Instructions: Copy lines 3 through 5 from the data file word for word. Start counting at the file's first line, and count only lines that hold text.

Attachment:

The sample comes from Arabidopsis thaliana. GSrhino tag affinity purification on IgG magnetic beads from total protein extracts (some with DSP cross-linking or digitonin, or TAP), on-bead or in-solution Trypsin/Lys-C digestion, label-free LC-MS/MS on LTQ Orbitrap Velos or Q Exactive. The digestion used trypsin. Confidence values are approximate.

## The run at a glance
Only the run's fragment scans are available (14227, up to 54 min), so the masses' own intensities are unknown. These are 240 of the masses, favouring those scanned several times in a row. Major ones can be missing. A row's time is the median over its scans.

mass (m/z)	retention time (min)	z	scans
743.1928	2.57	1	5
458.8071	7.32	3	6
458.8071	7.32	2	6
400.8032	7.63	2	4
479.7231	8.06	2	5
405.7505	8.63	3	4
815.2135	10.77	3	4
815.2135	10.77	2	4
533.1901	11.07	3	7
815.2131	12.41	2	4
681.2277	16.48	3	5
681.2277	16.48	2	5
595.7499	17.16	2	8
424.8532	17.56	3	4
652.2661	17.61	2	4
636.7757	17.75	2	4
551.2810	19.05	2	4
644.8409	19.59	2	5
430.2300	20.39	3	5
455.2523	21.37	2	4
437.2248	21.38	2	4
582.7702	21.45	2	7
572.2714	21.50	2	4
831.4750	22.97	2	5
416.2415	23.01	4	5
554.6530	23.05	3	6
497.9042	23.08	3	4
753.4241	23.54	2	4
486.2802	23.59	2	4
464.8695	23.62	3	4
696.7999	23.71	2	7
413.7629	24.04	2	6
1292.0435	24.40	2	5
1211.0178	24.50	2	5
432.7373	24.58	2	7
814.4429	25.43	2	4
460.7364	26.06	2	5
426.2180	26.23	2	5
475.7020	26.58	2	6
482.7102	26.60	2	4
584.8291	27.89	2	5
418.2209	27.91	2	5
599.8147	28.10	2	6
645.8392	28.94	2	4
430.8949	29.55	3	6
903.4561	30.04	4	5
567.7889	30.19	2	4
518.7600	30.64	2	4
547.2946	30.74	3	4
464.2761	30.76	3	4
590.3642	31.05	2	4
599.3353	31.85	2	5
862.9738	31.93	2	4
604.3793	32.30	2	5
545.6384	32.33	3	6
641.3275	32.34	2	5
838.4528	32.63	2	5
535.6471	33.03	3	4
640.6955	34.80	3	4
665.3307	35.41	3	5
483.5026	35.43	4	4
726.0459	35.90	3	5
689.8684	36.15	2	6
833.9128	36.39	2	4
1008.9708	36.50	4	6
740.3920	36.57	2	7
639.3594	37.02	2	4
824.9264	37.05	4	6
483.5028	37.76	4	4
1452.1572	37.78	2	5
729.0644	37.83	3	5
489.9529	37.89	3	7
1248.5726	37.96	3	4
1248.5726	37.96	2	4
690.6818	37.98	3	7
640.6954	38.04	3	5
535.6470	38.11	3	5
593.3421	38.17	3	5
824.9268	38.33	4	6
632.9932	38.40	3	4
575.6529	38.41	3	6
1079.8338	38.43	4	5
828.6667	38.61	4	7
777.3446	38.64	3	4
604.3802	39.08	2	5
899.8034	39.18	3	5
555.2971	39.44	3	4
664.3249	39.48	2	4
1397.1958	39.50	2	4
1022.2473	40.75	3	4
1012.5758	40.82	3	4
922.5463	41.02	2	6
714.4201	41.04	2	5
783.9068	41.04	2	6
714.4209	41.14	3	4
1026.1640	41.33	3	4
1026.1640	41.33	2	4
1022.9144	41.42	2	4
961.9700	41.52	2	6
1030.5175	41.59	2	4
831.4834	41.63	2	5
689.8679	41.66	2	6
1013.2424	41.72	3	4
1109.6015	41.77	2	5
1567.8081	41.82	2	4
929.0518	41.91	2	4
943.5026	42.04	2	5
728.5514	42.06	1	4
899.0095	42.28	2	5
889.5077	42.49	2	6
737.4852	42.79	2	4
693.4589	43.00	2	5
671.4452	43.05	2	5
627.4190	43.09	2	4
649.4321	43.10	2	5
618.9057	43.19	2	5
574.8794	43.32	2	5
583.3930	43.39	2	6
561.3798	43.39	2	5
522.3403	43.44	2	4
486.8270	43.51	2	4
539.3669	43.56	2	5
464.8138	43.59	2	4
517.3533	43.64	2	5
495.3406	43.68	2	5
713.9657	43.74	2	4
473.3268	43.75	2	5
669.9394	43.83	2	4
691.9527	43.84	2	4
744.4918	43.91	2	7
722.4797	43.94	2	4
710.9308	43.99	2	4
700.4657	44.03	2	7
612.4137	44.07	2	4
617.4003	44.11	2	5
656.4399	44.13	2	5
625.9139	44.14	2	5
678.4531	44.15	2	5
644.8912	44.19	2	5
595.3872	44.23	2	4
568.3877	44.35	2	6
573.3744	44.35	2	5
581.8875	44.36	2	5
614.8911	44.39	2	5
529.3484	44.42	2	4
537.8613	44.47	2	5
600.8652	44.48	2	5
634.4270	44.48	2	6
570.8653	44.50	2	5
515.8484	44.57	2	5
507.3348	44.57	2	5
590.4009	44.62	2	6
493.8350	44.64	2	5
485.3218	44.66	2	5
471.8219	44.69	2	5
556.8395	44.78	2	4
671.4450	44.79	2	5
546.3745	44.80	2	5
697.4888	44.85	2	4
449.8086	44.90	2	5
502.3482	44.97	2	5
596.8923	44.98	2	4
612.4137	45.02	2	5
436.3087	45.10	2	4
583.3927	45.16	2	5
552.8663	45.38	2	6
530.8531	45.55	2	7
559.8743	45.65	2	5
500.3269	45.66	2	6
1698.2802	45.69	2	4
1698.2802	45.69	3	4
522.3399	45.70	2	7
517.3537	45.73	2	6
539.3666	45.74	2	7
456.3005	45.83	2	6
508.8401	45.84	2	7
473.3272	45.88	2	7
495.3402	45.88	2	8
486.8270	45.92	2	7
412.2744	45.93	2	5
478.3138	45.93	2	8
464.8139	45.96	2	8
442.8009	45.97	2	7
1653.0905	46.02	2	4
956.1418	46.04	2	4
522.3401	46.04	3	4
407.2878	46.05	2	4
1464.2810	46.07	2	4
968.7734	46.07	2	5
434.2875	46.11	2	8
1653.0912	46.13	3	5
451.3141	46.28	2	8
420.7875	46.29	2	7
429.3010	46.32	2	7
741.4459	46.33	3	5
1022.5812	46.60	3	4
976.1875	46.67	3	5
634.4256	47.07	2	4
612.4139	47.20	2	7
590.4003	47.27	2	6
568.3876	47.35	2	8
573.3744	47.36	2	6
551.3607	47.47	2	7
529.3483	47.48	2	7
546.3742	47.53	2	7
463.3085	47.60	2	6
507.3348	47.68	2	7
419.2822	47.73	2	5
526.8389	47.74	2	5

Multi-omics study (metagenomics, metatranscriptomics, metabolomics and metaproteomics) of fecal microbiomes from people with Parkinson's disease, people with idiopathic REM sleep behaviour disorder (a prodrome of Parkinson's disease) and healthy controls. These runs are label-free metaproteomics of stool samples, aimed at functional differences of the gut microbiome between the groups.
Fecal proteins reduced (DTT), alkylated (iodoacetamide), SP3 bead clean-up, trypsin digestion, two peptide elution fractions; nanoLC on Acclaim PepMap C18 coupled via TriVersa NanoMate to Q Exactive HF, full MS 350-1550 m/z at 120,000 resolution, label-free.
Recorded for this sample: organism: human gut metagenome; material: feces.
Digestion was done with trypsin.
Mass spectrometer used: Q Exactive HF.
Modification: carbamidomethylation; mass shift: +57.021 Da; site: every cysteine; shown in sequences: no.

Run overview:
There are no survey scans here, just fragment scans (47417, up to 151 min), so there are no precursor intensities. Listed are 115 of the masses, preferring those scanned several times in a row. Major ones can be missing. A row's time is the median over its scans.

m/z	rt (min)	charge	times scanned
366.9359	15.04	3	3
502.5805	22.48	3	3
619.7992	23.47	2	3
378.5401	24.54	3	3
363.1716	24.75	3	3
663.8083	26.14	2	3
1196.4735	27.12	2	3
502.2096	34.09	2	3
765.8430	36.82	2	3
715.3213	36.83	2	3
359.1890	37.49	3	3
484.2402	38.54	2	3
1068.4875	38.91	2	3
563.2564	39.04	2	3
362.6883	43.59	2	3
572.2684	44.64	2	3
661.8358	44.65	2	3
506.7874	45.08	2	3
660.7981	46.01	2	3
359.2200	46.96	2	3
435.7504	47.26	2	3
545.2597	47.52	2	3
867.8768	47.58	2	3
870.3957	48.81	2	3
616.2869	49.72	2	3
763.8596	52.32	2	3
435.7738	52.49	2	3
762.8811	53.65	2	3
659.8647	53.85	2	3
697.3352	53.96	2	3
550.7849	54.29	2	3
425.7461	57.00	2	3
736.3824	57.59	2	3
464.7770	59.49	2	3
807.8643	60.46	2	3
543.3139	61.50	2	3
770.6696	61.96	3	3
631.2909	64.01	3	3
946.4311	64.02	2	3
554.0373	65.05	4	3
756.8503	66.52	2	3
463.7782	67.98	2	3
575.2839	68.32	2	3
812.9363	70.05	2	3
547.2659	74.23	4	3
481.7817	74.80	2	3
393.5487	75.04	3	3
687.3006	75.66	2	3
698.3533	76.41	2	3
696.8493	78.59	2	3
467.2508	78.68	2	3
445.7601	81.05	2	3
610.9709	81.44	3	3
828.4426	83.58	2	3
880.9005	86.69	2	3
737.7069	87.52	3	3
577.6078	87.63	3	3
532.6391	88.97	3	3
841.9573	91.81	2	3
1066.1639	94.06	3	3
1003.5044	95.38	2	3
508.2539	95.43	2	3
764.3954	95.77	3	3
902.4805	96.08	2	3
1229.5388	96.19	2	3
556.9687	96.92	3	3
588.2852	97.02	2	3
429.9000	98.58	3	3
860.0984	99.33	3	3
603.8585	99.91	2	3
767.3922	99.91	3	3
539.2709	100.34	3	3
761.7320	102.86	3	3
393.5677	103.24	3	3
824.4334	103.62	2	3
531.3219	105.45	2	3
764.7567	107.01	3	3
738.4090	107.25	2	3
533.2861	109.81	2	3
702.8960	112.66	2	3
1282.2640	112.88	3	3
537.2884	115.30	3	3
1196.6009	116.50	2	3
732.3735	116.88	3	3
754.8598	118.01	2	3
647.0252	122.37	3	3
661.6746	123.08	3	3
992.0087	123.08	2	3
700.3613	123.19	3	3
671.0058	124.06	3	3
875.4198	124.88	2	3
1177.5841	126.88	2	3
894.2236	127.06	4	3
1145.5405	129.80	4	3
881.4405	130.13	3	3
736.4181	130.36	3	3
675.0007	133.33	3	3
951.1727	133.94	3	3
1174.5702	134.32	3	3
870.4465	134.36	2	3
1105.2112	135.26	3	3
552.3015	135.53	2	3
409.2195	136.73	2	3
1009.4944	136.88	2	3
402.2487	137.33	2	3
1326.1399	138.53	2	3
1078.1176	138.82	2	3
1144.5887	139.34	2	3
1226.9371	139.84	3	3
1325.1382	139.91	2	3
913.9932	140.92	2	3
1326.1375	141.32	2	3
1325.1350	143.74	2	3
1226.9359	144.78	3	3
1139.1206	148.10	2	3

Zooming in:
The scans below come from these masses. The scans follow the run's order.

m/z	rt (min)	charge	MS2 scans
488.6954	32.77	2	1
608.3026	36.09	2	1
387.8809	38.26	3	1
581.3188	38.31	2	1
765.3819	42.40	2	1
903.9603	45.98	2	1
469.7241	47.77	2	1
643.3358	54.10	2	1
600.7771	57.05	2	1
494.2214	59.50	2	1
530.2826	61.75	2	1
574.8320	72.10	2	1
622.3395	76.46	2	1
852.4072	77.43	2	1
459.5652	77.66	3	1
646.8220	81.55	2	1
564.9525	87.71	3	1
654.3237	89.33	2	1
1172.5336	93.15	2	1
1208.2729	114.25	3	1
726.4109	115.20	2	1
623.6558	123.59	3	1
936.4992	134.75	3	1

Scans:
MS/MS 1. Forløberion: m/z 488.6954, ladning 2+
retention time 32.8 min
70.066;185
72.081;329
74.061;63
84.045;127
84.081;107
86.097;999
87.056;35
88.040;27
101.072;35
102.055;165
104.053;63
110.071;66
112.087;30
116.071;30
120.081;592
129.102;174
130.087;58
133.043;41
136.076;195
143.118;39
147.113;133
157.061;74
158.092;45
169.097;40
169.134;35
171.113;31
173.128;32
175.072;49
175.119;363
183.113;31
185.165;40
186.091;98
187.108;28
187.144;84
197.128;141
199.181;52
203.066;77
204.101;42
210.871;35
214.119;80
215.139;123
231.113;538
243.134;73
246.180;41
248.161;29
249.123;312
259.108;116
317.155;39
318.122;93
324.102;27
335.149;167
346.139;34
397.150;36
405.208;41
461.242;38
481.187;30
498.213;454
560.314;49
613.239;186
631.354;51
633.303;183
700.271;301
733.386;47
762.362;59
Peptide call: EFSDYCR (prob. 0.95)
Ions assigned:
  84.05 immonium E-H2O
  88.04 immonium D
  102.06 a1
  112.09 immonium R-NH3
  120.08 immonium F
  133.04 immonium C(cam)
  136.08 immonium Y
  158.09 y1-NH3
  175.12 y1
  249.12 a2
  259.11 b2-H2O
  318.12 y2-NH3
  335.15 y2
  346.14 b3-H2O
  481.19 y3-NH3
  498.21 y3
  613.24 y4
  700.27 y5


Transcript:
Only the run's fragment scans are available (14227, up to 54 min), so the masses' own intensities are unknown. These are 240 of the masses, favouring those scanned several times in a row. Major ones can be missing. A row's time is the median over its scans.

mass (m/z)	retention time (min)	z	scans
743.1928	2.57	1	5